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Class of Operation

High Fidelity Amplifiers operate in what is known as Class A, Class AB, Class D, or Class H. In Class A, the bias (the amount of voltage applied to the grid in tubes - see discussion of tubes above - and to the corresponding controlling connector in transistors) is such that there is current flowing through the system whether there is an input signal (music) or not. This makes the tubes or transistors get hot, as the power not being used for music is dissipated as heat. In fact, a Class A amplifier at idle (no music signal) dissipates about 4 times the rated audio power as heat. So, if the amplifier is rated at 10 watts per channel of audio power, it dissipates 40 watts of heat per channel at idle. When a signal is applied, the power that was being dissipated as heat becomes audio power to the speakers. So, it runs hot when no music is playing, and cooler when you crank it up! The value of Class A amplification is that, because current is always flowing in the system, the musical signal is "instantly" diverted to the output, rather than current flow having to be turned on and off, so the response to the input signal is extremely fast, and a very clean sound results. Class AB amplifiers operate in Class A for a small portion of their potential power output, then transfer to Class B (where additional current has to be drawn) as higher power demands are made.

Class A amplification is not very efficient, and the quality of components has to be high, especially if it produces high power. If the amplifier operates in Class A all the way to the limits of its power output, and, if all stages of the amplifier are operating in Class A, then the amplifier is said to be Pure Class A. This is something to watch for in shopping for an amplifier, since some will advertise Class A operation, but do not operate in Class A throughout their output range, nor operate in Class A in all stages of their circuitry. Class AB is much more efficient, allowing Class A operation when soft passages in the music are being played, and then switching to the more efficient Class B operation when loud passages come along. The single ended triode tube amplifier mentioned above is usually a Pure Class A amplifier.

There are numerous solid state as well as tube Pure Class A amplifiers, and they are all quite expensive. The majority of separate component high fidelity amplifiers (power amplifier separate from the preamplifier) are Class AB. Many of the amplifiers (specifically, the integrated amplifiers, i.e., preamplifier and power amplifiers in one chassis) sold in large home electronics chain stores are likely to operate almost entirely in Class B. That does not mean that they sound bad, only that you don't get any Class A, even at low volume. However, a few of the integrated units will be Class AB, and they will advertise that fact, because the sound quality is improved. They will say something to the effect of Class A operation, but actually meaning that only some of the power is in Class A. If you become interested in one of these amplifiers, including surround sound integrated packages, check to see how much of the power is devoted to Class A. Also, feel the top of the amplifier after it has been sitting with the power on for a while. It may be quite warm to the touch, and if you buy such a unit, you will need to be careful as to where you place it in your home. Better than average ventilation is important in this case.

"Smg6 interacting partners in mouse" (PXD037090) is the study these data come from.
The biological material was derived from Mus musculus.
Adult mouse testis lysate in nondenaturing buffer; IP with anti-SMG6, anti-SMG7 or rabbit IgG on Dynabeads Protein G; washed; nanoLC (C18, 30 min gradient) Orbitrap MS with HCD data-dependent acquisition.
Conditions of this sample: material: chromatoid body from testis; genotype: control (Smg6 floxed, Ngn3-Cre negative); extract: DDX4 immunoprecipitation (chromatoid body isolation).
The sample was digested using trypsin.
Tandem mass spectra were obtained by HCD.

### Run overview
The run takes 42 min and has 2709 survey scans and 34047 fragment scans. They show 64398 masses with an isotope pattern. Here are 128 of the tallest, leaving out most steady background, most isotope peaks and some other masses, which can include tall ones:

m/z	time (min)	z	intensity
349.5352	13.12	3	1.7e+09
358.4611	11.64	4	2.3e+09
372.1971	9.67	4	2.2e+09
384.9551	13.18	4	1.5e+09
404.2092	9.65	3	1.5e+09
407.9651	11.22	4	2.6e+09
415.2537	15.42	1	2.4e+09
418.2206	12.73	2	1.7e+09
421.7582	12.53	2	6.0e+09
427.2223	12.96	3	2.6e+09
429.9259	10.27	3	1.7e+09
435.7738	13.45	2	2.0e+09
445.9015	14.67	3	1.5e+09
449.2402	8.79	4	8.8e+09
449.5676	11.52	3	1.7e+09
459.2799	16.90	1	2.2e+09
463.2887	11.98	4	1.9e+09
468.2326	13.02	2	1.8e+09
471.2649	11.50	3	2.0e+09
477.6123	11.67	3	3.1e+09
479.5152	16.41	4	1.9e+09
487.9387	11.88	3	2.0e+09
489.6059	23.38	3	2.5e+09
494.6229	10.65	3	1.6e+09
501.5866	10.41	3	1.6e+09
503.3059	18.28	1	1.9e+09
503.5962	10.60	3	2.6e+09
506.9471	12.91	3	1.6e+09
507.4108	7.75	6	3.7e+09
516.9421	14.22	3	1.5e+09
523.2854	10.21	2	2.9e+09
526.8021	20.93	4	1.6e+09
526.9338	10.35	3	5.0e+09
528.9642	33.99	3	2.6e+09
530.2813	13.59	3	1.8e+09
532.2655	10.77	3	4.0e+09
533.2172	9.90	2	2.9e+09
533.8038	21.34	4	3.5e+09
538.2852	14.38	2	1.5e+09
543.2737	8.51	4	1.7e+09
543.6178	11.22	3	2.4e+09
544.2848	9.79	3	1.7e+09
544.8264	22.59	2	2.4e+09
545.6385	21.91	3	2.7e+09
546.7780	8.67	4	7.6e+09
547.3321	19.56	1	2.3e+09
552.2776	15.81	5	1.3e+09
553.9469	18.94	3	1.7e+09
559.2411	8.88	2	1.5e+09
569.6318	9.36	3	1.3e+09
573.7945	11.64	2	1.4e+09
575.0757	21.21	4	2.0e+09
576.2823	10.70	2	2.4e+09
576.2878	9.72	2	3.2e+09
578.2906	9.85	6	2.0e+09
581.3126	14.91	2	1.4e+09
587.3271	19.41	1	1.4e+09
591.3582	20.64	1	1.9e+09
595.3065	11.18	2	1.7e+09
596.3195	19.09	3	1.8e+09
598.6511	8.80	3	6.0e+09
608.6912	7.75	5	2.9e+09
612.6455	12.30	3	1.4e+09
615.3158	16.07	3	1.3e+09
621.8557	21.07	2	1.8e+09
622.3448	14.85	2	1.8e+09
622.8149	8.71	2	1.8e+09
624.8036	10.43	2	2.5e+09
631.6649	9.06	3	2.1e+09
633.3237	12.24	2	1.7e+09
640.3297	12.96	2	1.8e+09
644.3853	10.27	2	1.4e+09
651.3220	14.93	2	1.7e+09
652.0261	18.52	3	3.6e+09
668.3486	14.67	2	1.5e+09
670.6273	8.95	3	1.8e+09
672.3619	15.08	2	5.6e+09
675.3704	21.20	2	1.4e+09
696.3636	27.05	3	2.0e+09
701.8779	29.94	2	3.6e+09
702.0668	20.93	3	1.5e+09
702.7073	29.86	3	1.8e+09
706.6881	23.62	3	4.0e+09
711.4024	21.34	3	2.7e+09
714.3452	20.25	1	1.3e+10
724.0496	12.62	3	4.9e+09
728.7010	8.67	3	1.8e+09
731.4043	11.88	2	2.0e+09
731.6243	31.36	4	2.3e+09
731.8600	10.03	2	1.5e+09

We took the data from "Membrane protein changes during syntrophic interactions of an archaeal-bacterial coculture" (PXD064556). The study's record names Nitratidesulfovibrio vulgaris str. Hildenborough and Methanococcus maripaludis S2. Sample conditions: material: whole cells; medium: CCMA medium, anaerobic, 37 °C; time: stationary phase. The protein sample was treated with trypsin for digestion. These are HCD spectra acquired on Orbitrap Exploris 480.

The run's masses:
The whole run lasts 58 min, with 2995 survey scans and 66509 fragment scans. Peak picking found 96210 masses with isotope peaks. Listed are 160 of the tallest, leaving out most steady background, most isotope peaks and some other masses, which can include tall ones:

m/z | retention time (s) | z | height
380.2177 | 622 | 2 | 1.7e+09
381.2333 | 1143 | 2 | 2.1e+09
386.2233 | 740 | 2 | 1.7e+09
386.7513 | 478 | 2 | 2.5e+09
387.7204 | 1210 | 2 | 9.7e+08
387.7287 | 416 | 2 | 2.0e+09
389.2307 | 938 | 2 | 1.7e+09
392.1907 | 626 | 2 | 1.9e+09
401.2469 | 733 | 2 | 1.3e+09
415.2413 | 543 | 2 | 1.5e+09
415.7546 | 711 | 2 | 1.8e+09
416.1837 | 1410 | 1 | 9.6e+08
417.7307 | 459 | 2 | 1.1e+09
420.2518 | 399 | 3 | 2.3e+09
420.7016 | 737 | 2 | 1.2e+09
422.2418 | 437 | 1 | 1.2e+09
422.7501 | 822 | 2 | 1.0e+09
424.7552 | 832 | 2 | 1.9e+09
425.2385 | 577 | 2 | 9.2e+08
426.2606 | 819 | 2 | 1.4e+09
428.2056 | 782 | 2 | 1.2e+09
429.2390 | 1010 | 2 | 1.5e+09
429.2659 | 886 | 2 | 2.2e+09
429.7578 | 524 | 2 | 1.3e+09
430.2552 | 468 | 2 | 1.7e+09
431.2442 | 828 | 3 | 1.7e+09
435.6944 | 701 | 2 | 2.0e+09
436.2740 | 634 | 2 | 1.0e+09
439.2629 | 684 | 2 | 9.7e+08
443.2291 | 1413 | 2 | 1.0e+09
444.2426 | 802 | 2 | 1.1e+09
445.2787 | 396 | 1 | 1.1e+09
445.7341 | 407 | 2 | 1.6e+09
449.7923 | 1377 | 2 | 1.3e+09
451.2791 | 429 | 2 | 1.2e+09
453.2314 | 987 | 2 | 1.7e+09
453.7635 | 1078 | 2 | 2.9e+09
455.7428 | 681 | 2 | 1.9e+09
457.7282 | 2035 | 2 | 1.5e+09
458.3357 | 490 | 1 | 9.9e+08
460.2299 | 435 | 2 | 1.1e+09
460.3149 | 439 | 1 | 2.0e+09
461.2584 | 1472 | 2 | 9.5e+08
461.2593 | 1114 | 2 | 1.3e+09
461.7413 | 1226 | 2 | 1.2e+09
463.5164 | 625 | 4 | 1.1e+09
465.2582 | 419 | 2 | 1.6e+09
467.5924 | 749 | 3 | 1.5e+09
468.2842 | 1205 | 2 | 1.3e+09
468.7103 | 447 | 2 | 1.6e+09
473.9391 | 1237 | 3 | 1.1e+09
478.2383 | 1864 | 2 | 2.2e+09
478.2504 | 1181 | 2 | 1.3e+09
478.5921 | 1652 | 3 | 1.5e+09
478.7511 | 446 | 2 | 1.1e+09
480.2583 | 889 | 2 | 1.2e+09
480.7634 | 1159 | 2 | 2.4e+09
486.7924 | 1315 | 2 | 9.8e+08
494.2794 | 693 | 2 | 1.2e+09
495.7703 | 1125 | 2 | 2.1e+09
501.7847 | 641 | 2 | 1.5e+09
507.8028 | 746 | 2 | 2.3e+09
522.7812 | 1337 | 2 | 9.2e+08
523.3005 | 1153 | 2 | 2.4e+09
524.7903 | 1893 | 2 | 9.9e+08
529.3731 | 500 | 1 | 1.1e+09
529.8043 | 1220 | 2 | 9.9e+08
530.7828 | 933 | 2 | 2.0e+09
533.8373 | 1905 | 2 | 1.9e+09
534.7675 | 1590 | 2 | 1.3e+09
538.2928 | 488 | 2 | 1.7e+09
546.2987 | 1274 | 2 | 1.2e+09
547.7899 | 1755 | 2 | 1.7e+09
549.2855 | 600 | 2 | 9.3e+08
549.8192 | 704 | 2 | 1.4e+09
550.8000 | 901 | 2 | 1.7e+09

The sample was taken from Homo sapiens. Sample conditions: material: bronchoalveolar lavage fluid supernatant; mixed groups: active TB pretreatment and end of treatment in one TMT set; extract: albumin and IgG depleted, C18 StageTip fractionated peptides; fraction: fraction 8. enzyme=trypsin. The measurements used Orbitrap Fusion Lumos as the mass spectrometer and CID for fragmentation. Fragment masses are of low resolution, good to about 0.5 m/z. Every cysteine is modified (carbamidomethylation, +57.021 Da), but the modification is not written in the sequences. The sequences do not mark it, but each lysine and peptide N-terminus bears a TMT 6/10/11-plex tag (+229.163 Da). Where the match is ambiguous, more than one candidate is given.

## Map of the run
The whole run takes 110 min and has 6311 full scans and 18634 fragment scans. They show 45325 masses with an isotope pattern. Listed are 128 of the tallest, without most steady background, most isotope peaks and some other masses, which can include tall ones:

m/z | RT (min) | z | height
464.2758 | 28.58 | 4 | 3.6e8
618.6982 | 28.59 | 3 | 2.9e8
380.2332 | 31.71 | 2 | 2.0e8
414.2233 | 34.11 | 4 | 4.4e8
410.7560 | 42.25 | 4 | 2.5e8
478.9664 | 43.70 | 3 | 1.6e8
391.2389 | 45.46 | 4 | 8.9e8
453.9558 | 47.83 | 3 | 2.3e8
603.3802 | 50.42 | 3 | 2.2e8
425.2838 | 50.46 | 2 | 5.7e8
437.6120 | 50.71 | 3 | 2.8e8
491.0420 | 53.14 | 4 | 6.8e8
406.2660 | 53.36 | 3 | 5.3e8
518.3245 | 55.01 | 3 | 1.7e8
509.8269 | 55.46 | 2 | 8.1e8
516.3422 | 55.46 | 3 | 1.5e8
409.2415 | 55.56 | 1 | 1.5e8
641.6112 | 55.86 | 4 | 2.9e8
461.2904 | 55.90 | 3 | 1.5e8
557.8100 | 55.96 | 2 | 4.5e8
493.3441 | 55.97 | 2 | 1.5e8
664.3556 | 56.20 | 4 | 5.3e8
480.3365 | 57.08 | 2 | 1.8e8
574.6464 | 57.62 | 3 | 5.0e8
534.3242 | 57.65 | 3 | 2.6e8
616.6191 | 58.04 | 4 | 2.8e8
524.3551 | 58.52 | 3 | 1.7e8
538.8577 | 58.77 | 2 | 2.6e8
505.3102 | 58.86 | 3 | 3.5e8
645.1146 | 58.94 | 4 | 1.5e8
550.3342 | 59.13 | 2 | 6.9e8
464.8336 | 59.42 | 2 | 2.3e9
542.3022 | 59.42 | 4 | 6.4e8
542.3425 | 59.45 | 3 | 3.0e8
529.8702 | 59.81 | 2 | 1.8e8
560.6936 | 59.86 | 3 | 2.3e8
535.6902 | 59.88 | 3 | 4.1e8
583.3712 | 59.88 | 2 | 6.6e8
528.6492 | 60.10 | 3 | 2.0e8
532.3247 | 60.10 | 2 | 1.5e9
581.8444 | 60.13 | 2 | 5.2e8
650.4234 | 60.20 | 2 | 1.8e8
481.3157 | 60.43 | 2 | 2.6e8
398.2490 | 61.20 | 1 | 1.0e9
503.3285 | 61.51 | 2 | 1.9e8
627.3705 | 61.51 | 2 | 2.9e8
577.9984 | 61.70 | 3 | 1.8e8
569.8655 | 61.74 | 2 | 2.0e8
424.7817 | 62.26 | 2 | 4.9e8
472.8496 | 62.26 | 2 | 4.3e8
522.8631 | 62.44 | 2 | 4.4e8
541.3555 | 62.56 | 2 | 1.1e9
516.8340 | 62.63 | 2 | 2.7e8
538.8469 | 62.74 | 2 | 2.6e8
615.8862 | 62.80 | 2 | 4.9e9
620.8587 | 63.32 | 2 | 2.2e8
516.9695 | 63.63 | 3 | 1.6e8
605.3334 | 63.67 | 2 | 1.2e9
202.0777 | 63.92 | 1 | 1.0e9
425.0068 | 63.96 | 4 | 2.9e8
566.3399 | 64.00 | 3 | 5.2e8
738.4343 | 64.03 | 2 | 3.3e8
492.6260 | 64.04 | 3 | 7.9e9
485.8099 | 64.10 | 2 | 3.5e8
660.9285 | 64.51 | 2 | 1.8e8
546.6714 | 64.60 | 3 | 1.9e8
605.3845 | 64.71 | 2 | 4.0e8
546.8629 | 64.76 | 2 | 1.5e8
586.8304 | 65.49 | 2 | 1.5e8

Class D amplifiers are switching amplifiers. The + and - output transistors are switched on and off at varying frequencies, with the higher frequencies producing a larger voltage on the waveform (more volume). The + and - transistors are never on at the same time, but when they are switched on and off, they are completely on and off, rather than somewhere in between. Class D is extremely efficient, so almost no heat is produced. However, distortion at the crossover point (+ to -) can be introduced because of "dead time" which is caused by the fact that the + and - transistors cannot ever be on at the same time. Class D amplifiers are often used at concerts for musical groups because they put out lots of power but don't weigh a lot. However, these models don't make good amplifiers for home use because they have noisy fans, and they usually have 1/4" phone jacks for inputs rather than RCA jacks, so adapters are needed. The switching frequency makes a lot of of difference to the high fidelity, and the best ones have a high switching frequency. These are the ones to consider in home audio systems. Class D amplifiers are also great for subwoofers, and there are many available with 500 watts of power and more.

Class H amplifiers have several rail voltages and depending on the intensity of the signal, the low rail voltage wil be used (low volume) or the high rail voltage (high volume). Because the output transistors always "see" the rail voltage, and have to dissipate the difference between the rail voltage and the voltage across the speakers multiplied by the current (which equals watts of heat), Class H is efficient and not much heat from the amplifier is generated. Its drawback is that there is finite time to switch between one rail voltage and the others, so in the mid volume level, there can be distortion when the rails are moving back and forth.